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Sunday, December 2, 2018

The Profligate President: A Midterm Review of George Bush’s Fiscal Policy Performance (Feb. 1991)

By Stephen Moore
The Cato Institute


Midway through his presidency, George Bush is mired in a fiscal policy crisis worse than anyone could have envisioned when he entered the Oval Office two years ago.

This crisis is the resurgence of record federal deficits. In January the Office of Management and Budget issued its budget forecast predicting that deficit spending will climb to a staggering $325 billion in 1992—not including the cost of Operation Desert Storm.(1) That is roughly $1 billion in federal borrowing each day. Even last year’s $140 billion five-year tax hike—the second largest ever—will not stem such a tidal wave of red ink.

The deterioration of America’s fiscal health cannot be blamed on the legacy of Reaganomics, as liberals have argued. Nor is it, as conservatives maintain, primarily the fault of the pro-spending coalitions in the Democrat-controlled Congress—although certainly some of the blame lies there. It is almost exclusively the creation of the Bush administration itself.

The crisis has been caused by an explosion of new domestic spending under Bush. Between the time that Reagan left the White House in 1989 and next year (FY 1992), domestic spending will have climbed by $300 billion—from $670 billion to $970 billion.(2) Since 1989 the federal government’s domestic outlays, adjusted for inflation, have grown by an enormous 10 percent per year.(3) Domestic spending is expanding at a faster clip under Bush than it did under other recent presidents typically labeled as big spenders, including Lyndon Johnson, Richard Nixon, and Jimmy Carter. Incredibly, Bush is on the way to being the biggest champion of new domestic spending since Franklin Roosevelt.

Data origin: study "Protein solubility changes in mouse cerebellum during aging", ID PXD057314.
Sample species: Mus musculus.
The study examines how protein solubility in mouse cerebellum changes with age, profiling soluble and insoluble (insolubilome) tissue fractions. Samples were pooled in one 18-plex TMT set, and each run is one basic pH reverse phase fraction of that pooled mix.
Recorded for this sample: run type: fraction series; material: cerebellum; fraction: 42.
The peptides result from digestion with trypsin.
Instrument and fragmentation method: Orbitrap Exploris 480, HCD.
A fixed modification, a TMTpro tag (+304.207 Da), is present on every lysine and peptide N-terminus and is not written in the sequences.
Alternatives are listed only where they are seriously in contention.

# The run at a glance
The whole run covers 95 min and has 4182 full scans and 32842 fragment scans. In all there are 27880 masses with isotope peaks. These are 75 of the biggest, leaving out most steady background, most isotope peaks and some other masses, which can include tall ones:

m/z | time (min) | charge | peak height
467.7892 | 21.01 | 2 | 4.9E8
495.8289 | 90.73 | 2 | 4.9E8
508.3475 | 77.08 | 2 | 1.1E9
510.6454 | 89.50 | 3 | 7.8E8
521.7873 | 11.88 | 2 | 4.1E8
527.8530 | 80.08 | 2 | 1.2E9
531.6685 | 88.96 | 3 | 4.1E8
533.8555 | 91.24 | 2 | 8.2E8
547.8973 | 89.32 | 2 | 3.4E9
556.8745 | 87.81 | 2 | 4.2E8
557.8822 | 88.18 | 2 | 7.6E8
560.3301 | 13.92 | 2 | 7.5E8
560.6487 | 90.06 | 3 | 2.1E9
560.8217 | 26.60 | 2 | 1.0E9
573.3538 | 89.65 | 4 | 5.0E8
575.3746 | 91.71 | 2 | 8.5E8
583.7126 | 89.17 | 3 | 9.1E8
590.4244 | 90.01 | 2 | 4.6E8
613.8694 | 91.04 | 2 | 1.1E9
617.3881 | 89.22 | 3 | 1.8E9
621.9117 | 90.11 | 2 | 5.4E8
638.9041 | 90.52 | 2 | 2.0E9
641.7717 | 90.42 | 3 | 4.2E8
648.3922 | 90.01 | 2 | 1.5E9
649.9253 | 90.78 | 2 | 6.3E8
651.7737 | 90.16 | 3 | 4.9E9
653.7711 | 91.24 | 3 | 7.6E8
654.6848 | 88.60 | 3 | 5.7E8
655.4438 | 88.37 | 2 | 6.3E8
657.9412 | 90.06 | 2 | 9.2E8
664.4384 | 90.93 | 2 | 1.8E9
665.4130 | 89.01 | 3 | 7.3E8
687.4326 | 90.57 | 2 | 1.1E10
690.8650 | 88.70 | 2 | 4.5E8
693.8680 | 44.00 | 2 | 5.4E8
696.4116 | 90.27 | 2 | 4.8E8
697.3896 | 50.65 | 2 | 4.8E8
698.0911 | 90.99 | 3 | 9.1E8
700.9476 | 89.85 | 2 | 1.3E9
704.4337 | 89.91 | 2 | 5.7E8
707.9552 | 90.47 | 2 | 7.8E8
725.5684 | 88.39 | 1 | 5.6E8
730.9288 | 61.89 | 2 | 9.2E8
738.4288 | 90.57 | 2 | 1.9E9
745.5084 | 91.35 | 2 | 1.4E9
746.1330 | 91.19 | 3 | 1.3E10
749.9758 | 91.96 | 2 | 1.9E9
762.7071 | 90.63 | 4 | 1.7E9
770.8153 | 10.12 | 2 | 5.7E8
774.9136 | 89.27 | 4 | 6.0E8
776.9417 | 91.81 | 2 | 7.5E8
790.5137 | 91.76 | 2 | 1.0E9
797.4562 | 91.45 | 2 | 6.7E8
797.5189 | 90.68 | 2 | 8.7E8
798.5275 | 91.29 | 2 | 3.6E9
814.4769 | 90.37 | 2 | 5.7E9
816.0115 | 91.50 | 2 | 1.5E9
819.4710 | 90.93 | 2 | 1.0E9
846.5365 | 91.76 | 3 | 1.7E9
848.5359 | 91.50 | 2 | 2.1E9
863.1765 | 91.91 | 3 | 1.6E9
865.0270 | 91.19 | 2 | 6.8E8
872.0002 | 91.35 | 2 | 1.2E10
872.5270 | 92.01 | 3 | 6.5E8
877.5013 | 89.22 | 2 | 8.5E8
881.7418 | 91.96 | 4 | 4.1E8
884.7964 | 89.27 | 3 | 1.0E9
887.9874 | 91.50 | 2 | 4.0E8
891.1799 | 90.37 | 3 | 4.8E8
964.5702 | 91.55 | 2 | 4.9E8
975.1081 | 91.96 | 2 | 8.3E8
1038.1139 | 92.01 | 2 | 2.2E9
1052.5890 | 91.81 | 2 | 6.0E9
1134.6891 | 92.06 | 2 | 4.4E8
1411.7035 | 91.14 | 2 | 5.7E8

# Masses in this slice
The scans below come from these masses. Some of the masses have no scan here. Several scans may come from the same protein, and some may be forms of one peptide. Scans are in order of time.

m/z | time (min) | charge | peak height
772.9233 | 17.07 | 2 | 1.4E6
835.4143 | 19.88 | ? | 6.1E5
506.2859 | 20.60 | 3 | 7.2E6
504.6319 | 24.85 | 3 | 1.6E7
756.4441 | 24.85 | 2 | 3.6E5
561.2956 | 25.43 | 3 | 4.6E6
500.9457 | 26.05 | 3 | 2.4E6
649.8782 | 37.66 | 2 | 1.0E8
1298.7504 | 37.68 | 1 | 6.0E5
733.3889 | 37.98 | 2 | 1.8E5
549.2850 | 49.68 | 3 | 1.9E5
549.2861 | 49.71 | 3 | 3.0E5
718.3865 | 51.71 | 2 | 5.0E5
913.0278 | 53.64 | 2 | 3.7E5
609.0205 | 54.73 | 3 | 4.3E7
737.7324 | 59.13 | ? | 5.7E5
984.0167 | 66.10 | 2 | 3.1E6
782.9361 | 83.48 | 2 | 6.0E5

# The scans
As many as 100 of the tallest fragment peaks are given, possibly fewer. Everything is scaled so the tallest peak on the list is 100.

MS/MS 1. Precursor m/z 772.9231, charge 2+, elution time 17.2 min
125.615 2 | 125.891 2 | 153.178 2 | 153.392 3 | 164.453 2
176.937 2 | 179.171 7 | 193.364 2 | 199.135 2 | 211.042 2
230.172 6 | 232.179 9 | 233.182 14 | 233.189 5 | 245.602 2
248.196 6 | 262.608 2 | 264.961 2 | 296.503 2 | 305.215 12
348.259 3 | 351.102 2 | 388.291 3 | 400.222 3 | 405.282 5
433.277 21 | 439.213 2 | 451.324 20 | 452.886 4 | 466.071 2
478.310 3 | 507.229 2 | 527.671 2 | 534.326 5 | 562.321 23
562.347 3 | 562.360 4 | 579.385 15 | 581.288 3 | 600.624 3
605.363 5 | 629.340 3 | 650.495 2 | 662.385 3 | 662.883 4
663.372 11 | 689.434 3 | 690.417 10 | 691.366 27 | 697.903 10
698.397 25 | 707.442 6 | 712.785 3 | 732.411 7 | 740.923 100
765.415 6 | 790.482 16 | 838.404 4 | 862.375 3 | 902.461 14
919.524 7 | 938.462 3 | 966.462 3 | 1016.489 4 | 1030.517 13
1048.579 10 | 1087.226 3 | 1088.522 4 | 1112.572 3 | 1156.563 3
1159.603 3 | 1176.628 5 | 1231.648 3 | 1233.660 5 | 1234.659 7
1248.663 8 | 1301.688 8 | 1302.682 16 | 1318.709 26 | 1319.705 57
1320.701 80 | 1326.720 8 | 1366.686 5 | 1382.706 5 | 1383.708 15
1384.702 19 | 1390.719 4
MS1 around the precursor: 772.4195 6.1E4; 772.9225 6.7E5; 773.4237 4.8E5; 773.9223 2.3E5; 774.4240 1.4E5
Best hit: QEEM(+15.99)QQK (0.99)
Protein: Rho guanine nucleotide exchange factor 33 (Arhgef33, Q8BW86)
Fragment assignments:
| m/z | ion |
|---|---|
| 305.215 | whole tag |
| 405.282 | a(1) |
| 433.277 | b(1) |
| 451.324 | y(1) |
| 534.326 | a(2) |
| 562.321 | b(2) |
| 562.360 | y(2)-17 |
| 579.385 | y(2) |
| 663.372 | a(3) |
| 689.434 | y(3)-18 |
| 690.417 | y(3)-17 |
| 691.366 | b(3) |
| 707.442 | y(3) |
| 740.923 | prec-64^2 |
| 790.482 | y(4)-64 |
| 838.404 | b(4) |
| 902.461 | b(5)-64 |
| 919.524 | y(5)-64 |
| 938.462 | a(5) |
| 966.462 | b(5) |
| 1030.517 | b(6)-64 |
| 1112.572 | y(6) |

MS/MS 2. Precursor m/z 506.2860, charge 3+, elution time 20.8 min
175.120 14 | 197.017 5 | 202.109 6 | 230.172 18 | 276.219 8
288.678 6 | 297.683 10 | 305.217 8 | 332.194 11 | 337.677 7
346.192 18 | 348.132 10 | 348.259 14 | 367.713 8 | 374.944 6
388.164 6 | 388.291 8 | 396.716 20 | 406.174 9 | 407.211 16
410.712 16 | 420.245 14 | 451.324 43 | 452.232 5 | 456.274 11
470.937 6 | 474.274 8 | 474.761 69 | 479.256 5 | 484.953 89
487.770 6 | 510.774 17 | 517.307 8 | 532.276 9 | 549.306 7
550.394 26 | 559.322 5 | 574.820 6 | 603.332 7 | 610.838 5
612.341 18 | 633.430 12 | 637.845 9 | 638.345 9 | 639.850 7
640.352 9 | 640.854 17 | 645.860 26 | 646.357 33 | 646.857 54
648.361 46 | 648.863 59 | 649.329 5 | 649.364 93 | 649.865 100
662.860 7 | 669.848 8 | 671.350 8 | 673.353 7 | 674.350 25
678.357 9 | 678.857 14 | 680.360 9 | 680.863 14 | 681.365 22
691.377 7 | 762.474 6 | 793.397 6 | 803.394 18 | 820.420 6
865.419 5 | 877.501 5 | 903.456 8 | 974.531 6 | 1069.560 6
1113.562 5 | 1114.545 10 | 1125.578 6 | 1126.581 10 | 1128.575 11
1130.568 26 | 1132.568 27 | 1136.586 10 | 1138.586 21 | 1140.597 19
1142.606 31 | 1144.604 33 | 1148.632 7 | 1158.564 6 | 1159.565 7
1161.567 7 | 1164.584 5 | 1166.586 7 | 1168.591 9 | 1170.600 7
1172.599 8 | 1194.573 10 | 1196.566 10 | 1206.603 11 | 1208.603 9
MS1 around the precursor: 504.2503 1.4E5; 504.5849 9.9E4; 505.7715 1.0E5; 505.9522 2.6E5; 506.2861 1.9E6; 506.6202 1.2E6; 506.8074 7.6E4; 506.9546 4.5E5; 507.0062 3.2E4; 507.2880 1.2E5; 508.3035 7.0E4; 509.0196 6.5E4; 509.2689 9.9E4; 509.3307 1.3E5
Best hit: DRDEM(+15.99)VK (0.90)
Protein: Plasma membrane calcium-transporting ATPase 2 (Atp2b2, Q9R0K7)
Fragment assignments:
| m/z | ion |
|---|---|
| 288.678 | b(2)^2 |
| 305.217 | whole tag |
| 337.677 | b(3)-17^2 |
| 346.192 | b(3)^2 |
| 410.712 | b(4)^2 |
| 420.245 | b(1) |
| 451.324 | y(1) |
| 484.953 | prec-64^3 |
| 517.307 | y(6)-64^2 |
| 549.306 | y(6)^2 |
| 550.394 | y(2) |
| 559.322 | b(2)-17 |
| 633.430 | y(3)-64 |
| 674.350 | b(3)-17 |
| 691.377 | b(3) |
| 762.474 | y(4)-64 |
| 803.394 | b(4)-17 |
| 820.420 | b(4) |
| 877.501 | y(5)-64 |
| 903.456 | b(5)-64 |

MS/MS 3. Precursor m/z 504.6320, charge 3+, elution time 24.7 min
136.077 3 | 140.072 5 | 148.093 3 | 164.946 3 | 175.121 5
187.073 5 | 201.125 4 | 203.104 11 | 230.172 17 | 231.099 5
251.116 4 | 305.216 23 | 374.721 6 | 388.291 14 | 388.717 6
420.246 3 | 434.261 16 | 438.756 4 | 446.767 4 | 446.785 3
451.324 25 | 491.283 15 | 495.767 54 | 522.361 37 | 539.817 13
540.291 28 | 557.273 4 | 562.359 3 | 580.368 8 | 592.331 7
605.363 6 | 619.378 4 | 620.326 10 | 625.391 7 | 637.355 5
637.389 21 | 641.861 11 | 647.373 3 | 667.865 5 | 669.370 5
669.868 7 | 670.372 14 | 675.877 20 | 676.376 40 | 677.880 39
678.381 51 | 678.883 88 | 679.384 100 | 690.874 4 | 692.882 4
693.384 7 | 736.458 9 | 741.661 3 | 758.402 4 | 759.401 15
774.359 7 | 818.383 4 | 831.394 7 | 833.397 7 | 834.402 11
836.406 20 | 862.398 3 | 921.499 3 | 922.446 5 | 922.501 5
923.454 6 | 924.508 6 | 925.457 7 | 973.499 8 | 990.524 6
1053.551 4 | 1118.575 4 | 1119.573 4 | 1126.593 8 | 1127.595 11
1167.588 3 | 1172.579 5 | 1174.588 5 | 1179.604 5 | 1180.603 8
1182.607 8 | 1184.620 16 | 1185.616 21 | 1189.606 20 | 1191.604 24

Some of the increases in spending may have been beyond the direct control of the White House. For instance, large domestic expenditures have been required to bail out the savings and loans—crisis that was not created by Bush.

Yet dozens of new spending programs—for education, space exploration, transportation, and the fight against drugs—have been launched, not over the Bush administration’s objections but with its endorsement and in some cases at its insistence.

They are expenditures that OMB director Richard Darman labels “investments in the future.” In dollar terms, over two years those “investments” have translated into increases of $34 billion for the Department of Health and Human Services, $18 billion for housing and related programs, $5.5 billion for agricultural programs, $4.7 billion for the Department of Education, and $2.5 billion for the Department of Energy.

In the early 1980s Reagan made an impassioned plea for the abolition of the latter two agencies. Last October Bush signed legislation to spend $40 billion a year for both.

Read the rest at The Cato Institute.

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